Date of Award
Doctor of Philosophy (PhD)
Dr. Andre V. Mollick
Dr. Michael A. Abebe
Dr. Damian S. Damianov
The debate on whether financial development and stock market help growth is ongoing. In the context of Africa where there exists a strong need and potential for growth, it is important to revisit the topic in order to address the problem of economic underdevelopment. In this dissertation, we focus on seventeen African countries with two main objectives: First, to investigate the relationship between financial and trade openness, and economic growth. Second, we investigate the association of African real stock index returns with financial and trade openness. For all analysis, we use Fixed Effect Models (FEM) and System Generalized Method of Moments (SGMM). The fixed effect model results indicate a significant positive relationship between economic growth and stock market capitalization. We also find a significant relationship between economic growth and financial and trade openness, though weak. On the other hand, system GMM results indicate the financial openness measure GEQY is consistently positive and significantly associated with economic growth. The stock returns and financial and trade openness analysis fixed effect model results indicate there is a significant positive relationship between stock market returns and real GDP growth. System GMM results are different from the fixed effect model. Importantly, in the system GMM model there is some evidence, although not strong, that real stock returns is negatively related to trade and financial openness. Trade openness measure (XM Open) and financial openness measure (GEQY) are negatively and significantly related to stock returns. Similar to the fixed effect models, real GDP growth is largely positively related with stock market returns, supporting the direct relation between stock return and economic growth.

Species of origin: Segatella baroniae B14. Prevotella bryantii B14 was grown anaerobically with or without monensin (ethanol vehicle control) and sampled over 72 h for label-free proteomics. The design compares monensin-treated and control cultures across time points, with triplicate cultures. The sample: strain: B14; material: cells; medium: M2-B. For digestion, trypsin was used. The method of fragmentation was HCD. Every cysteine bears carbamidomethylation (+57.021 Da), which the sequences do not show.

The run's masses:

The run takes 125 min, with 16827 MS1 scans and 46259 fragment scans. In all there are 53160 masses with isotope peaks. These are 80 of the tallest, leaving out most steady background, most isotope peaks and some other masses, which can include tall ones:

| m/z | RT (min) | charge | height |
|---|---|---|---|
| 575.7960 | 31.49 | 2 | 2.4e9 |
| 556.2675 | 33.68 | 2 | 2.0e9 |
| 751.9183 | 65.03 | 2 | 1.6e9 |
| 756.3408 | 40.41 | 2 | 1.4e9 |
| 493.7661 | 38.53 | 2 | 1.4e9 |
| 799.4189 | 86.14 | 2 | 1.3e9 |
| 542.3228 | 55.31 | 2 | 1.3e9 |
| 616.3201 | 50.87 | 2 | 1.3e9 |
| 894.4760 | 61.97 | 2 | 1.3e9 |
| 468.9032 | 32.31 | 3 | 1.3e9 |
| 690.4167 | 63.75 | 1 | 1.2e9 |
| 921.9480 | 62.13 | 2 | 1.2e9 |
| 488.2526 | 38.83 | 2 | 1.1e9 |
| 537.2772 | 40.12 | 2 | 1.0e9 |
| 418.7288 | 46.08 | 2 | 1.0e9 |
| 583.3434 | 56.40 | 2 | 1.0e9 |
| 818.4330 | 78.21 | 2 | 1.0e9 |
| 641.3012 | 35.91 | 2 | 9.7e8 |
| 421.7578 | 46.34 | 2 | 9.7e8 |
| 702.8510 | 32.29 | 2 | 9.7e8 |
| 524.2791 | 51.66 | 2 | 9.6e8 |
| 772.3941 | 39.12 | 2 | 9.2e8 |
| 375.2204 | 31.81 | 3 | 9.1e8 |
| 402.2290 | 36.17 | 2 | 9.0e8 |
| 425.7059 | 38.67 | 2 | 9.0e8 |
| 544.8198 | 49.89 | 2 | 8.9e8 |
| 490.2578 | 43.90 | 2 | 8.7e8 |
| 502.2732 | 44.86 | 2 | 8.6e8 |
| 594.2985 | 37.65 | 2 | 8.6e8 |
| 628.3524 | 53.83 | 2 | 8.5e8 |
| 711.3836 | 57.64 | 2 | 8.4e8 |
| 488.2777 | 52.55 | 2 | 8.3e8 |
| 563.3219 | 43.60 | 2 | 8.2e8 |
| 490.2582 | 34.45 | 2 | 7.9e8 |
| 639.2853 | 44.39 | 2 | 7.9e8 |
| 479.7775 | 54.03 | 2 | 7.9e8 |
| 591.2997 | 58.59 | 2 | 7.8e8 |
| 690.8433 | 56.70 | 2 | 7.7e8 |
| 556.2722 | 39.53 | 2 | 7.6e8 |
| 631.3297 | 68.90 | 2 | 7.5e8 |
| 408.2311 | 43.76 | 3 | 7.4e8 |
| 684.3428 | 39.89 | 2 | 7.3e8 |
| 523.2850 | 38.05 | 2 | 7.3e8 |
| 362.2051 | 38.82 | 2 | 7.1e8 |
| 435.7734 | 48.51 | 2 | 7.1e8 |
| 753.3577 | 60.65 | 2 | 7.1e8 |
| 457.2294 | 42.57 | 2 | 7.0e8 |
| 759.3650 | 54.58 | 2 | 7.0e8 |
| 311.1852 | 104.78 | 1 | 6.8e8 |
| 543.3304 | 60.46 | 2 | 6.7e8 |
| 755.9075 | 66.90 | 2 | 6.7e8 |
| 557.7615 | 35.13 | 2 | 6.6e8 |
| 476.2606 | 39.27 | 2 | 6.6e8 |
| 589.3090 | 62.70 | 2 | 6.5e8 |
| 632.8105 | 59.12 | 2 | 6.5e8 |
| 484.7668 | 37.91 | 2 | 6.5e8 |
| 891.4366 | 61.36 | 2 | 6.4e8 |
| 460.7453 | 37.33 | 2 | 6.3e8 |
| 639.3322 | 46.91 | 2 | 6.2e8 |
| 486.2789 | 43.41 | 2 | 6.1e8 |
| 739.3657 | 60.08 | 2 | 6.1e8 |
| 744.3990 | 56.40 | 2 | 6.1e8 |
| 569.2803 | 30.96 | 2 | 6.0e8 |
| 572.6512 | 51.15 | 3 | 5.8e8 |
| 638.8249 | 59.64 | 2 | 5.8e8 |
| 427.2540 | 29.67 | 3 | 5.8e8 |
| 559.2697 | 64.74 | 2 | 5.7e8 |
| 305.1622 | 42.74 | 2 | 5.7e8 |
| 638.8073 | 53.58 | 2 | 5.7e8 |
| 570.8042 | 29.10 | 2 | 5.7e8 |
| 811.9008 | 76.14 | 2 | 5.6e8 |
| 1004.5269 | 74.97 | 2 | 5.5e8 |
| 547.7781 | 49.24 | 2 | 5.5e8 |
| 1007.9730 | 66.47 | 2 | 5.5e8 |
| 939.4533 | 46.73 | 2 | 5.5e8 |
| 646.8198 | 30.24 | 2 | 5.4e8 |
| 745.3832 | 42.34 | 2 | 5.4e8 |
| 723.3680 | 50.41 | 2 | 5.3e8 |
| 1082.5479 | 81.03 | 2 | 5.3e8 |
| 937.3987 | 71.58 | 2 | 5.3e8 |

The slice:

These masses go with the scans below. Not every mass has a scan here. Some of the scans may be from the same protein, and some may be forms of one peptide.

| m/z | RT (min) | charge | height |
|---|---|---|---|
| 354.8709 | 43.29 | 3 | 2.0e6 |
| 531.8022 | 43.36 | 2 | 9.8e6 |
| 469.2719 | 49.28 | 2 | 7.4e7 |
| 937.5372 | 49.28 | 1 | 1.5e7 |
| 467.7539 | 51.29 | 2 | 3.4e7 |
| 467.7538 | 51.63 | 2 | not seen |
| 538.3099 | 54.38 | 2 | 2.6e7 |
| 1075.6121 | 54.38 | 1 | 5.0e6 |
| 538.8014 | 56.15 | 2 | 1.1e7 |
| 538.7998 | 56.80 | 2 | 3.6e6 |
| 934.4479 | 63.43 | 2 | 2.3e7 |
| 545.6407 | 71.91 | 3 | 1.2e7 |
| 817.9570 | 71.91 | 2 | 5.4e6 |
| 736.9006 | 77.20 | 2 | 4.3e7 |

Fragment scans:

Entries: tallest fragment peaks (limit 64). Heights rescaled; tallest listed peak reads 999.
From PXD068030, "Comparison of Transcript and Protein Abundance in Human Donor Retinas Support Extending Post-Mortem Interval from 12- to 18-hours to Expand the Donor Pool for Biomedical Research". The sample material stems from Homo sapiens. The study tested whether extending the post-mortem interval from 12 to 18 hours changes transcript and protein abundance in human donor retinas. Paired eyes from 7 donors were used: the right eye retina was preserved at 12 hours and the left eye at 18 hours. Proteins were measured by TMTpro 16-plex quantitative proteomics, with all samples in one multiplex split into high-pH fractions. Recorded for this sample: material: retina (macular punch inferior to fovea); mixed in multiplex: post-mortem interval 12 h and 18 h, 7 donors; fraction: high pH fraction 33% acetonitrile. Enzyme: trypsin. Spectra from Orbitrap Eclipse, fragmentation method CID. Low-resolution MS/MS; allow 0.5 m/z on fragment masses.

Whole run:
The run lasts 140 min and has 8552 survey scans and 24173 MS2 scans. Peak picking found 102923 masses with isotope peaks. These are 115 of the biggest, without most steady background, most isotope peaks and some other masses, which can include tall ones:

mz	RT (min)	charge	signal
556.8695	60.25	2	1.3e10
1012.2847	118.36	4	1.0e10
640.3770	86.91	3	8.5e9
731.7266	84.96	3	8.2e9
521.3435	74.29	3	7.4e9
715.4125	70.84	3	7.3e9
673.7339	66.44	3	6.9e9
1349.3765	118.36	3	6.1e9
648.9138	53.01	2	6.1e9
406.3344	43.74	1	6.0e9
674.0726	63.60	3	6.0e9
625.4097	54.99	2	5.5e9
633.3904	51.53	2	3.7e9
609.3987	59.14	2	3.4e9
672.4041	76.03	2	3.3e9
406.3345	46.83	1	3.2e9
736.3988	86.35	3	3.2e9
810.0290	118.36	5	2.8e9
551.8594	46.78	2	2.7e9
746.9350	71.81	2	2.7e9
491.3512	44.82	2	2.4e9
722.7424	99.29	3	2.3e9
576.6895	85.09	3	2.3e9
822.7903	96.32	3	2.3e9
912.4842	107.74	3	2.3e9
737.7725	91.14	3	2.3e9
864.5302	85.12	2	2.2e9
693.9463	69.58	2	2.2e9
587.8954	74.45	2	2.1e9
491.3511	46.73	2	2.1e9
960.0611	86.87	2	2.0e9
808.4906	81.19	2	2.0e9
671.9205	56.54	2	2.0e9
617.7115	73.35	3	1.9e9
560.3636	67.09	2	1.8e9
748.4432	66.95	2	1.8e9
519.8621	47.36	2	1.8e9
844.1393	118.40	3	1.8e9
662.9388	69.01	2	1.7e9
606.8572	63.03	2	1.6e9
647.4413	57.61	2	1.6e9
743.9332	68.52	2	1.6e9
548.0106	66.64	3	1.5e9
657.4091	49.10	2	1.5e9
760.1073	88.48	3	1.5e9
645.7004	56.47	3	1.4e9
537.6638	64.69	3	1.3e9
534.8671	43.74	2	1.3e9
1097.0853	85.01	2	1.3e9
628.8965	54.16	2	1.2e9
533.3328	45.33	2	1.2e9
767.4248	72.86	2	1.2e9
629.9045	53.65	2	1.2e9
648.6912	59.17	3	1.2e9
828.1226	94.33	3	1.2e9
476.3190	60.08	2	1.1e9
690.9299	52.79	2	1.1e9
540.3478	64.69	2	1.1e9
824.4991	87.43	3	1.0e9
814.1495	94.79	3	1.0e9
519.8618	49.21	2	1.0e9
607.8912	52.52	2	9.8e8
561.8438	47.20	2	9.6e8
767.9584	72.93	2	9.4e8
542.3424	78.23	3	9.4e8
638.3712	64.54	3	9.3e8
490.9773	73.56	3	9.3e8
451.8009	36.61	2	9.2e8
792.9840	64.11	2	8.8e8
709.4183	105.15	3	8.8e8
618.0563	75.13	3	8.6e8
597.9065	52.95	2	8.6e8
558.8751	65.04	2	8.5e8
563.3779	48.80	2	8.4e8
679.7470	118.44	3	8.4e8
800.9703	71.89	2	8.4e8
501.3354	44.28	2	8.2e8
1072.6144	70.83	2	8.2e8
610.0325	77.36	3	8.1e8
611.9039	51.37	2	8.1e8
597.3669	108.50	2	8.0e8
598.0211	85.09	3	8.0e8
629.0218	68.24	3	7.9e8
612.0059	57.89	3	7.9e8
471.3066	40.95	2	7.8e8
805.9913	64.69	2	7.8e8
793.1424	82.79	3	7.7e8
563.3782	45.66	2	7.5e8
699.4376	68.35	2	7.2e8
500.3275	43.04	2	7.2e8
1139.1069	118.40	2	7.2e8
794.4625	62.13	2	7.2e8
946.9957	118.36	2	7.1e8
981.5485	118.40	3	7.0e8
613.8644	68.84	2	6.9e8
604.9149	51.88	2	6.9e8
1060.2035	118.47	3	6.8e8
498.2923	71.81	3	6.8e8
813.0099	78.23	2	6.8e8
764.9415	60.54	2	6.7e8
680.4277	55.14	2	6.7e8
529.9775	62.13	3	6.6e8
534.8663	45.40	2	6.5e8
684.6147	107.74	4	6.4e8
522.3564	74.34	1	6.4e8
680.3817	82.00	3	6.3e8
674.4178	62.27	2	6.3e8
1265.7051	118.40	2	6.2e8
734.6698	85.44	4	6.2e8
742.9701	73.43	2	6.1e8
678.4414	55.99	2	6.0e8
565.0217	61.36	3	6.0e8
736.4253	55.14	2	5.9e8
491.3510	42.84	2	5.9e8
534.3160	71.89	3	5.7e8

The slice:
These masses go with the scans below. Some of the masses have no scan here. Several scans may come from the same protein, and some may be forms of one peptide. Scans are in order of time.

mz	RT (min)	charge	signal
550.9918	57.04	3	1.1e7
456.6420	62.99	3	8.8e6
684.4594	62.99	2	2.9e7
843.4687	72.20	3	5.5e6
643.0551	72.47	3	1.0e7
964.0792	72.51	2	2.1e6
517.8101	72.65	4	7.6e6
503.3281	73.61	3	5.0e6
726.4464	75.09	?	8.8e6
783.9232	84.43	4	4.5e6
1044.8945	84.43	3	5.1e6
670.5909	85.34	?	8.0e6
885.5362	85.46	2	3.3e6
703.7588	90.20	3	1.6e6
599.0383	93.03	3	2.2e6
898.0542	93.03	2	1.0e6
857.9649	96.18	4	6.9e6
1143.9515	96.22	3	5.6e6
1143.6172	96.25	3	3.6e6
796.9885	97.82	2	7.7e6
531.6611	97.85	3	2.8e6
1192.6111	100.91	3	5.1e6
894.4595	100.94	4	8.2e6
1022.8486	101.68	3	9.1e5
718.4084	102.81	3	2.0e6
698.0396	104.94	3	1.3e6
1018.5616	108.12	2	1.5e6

In almost all specifications, the financial openness measure GEQY is positively associated with economic growth and negatively related with stock returns, indicating the importance of the financial openness measure GEQY (Portfolio of stocks and FDI) for African economic growth. An important implication of this dissertation is that policy makers of these African countries could stimulate economic growth and decrease cost of capital by opening their equity markets to international investors and encouraging Foreign Direct Investment (FDI).
University of Texas-Pan American